The performance is inspired by Japanese theatre - the popular all-female revue – Takarazuka. The specificity and originality of the theatre, in which all roles, both male and female, are played by women, became a starting point for considering the theatricality of gender, the construction of cultural gender and the stereotypical perception of gender by society. Candidates for Takarazuka actresses prepare for two years in a special school to play male roles and female roles. For Takarazuka Theatre seems to perfectly confirm Simone de Beauvoir's thesis: 'we are not born women - we become them'.
The “camp” evoked in the performance has lost its original aestheticising function, becoming a representation of a regression in the discussion on social roles, on femininity or masculinity. The power of women, forced to fight for basic rights, has become a sad symbol of Poland in the second decade of the 21st century.
Eryk Makohon - founder, director and choreographer of the Krakow Dance Theatre. Regular teacher at the Ludwik Solski State Theatre School in Krakow. He is the author of more than thirty performances, educational projects and numerous artistic events.
From 2003-2005 he was a dancer at one of the first Polish professional and institutional contemporary dance theatres, Silesian Dance Theatre. As a dancer, he has participated in choreographies by Jacek Łumiński, Sylwia Hefczyńska-Lewandowska, Hilke Diemer, Jay Hirabayashi and Barbara Bourget, Ole Meland, W&M Physical Theatre, Henrik Kaalund, Anna Konjetzky, Ayrin Ersoz, which have been presented in India, USA, Canada, Portugal, Germany, Austria, Lithuania, Norway, Italy and many other places.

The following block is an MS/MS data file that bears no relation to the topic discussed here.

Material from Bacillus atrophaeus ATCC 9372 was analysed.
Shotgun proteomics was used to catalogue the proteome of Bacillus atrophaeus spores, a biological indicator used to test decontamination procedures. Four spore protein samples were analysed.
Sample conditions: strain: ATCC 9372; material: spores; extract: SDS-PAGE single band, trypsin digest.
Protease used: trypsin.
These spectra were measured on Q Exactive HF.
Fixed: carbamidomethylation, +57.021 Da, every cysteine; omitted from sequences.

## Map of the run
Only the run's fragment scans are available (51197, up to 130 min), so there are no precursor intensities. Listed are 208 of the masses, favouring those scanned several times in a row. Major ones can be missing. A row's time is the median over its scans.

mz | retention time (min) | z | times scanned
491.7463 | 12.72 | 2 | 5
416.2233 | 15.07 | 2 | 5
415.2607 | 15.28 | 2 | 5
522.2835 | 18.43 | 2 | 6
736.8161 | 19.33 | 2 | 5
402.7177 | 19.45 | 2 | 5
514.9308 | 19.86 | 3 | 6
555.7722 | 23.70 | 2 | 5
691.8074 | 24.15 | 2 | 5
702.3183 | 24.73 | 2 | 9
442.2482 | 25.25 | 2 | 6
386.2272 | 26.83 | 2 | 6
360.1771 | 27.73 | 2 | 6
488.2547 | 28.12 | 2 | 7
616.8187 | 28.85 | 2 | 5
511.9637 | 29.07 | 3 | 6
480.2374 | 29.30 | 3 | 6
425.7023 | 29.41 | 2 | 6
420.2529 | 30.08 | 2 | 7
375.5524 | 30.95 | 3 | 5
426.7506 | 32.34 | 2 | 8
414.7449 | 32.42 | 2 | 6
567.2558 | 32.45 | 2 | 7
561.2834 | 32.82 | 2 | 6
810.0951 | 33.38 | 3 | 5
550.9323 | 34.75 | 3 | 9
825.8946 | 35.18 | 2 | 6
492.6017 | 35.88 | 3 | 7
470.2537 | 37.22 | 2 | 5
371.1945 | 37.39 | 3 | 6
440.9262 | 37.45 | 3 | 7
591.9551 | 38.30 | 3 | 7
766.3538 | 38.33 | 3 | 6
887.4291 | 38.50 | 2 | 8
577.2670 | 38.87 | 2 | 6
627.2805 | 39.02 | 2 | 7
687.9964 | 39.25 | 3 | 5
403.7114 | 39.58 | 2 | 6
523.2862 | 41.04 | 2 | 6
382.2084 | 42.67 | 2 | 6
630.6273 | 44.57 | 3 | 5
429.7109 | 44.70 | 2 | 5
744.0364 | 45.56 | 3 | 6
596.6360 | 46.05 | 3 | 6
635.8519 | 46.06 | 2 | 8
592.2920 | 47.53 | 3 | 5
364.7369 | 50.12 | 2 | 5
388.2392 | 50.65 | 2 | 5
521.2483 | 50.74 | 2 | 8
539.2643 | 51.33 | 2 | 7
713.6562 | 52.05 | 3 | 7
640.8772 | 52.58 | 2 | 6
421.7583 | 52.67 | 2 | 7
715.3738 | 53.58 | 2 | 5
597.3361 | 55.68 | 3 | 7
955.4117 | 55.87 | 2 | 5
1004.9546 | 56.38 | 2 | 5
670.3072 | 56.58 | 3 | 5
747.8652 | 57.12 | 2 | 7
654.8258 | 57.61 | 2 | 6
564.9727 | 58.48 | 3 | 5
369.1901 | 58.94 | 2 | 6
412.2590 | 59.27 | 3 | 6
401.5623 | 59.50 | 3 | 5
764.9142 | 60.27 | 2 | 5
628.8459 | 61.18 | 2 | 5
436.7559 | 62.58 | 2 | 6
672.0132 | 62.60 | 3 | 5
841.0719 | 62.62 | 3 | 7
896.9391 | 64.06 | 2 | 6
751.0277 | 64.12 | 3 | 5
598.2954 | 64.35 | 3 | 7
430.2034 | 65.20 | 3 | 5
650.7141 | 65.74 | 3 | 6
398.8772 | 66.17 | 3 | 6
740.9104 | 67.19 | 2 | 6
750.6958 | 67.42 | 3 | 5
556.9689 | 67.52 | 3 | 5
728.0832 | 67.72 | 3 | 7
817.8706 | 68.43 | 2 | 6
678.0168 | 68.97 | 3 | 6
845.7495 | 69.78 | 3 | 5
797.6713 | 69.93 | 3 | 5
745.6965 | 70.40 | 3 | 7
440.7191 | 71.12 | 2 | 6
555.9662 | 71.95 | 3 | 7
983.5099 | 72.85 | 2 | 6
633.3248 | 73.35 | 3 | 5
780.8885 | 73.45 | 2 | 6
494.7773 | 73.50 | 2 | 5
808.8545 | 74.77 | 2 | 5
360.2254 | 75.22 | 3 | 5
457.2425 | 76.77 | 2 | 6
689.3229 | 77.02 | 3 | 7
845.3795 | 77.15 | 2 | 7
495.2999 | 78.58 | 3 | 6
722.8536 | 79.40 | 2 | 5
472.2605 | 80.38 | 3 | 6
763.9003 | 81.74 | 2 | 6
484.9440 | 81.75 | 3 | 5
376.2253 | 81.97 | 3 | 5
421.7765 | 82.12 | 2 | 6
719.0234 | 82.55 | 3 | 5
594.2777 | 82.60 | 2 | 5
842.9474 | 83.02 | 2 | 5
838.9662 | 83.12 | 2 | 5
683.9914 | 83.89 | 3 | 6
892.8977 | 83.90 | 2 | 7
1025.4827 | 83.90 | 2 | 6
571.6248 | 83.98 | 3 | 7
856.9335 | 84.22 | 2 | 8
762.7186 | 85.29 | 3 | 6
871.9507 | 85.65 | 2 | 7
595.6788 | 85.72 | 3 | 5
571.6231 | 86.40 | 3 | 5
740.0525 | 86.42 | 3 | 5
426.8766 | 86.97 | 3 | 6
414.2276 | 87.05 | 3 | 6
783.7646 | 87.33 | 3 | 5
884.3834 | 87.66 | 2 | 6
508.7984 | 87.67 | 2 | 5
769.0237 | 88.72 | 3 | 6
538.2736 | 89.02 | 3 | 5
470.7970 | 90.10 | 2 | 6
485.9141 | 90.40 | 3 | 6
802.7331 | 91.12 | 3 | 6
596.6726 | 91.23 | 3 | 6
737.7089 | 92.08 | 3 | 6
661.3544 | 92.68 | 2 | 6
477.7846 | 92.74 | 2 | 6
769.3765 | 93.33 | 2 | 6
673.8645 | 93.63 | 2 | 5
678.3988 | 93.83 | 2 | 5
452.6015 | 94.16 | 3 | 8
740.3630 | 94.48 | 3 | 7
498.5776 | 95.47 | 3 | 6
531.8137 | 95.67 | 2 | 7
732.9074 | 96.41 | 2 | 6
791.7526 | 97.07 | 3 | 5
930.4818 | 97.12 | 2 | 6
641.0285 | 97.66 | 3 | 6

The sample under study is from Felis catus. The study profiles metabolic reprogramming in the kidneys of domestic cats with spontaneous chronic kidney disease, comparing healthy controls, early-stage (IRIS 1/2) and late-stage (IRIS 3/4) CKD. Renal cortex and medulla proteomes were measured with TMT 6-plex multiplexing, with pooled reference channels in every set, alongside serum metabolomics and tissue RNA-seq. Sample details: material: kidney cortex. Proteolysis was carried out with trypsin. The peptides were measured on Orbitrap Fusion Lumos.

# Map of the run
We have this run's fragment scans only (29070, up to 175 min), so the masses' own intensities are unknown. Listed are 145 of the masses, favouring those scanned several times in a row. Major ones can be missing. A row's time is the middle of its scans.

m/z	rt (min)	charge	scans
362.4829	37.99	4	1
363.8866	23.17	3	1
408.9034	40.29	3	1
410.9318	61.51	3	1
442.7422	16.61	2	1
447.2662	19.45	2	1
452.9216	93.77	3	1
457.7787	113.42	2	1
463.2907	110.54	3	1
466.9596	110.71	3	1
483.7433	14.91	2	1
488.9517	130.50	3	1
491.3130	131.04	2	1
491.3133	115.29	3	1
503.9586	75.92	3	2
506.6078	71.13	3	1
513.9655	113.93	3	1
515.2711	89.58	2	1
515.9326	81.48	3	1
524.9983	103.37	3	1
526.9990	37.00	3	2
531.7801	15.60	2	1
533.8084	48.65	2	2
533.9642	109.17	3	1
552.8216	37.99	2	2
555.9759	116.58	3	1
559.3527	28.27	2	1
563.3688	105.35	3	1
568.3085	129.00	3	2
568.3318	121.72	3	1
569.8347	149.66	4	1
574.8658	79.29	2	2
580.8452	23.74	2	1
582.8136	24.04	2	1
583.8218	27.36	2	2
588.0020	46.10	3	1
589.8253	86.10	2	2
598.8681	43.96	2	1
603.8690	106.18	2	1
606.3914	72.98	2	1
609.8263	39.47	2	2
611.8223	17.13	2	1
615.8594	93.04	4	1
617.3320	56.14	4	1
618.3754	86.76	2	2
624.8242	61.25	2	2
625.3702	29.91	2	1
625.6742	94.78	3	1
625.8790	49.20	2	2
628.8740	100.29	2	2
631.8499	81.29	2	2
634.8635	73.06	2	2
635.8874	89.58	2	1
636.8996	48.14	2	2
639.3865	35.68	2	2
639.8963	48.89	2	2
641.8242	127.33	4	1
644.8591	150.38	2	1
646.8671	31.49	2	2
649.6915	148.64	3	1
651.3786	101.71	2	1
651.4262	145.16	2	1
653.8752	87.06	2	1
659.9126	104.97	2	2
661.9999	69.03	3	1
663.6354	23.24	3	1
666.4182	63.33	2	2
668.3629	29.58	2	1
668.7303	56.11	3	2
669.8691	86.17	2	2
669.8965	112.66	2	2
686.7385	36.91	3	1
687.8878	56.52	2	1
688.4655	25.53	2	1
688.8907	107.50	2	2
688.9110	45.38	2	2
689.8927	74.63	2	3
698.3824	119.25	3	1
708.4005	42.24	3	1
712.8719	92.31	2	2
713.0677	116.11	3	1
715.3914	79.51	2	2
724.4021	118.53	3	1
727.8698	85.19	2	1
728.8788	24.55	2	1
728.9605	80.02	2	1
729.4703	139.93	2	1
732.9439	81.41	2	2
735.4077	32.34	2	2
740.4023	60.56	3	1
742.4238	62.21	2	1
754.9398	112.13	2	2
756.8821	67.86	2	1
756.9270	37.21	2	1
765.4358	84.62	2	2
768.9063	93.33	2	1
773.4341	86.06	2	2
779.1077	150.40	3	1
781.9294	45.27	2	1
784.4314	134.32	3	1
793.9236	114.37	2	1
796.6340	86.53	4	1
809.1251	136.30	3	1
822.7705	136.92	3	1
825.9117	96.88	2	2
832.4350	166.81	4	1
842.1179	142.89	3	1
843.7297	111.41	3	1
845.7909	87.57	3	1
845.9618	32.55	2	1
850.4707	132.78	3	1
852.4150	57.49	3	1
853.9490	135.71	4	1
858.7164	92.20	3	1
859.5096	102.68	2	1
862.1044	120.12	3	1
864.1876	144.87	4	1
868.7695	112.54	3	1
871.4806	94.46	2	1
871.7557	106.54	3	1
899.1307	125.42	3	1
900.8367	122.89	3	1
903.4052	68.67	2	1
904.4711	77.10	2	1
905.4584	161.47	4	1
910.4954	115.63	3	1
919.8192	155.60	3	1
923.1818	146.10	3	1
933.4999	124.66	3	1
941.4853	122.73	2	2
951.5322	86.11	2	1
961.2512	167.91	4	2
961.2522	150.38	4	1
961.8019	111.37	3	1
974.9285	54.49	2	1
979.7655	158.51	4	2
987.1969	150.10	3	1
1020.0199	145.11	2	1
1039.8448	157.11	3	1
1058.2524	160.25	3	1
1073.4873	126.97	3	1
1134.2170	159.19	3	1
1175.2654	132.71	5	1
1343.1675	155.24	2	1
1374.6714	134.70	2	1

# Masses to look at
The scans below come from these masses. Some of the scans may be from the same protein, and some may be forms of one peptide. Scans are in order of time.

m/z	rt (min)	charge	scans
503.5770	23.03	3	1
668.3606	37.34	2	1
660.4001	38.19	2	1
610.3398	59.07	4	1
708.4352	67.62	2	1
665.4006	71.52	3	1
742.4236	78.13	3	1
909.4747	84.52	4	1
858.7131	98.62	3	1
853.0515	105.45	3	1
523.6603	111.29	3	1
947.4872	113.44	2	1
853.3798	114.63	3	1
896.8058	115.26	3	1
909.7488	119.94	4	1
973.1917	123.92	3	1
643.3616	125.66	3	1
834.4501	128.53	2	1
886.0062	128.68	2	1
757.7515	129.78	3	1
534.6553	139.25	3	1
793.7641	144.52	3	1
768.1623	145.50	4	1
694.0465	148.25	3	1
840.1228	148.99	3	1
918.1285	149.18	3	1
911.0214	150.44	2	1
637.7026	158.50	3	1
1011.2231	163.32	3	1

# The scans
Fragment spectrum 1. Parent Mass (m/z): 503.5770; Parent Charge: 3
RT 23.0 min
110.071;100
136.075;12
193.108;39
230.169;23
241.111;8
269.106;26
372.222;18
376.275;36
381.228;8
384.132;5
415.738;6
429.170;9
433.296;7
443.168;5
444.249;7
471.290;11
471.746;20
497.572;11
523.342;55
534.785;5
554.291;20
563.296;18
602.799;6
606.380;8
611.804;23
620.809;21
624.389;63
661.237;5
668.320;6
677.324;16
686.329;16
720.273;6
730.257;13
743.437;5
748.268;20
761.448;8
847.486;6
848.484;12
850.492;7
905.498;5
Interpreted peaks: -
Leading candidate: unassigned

As a teacher and choreographer, he has collaborated with the KTO Theatre on a long term basis, creating stage choreography for Quixotage, The Blind Men, Peregrinus, Chorus of Orphans, which have been presented at dance festivals around the world.
As a choreographer at the Krakow Dance Theatre, he consistently builds the theatre's distinctive aesthetic based on the architecture of the body and the plasticity of the image. He often refers to concepts that have grown out of the theatrical tradition. He cites Grotowski, Stanisławski and Barba, applying their theories to dance, and invokes the concepts of body-mind, score and sub-score, organicism, extended mind and body. In his work, he uses Polish dance techniques based on Polish folklore (Tatra Mountains - Podhale, Kurps region, Polish Hasidic).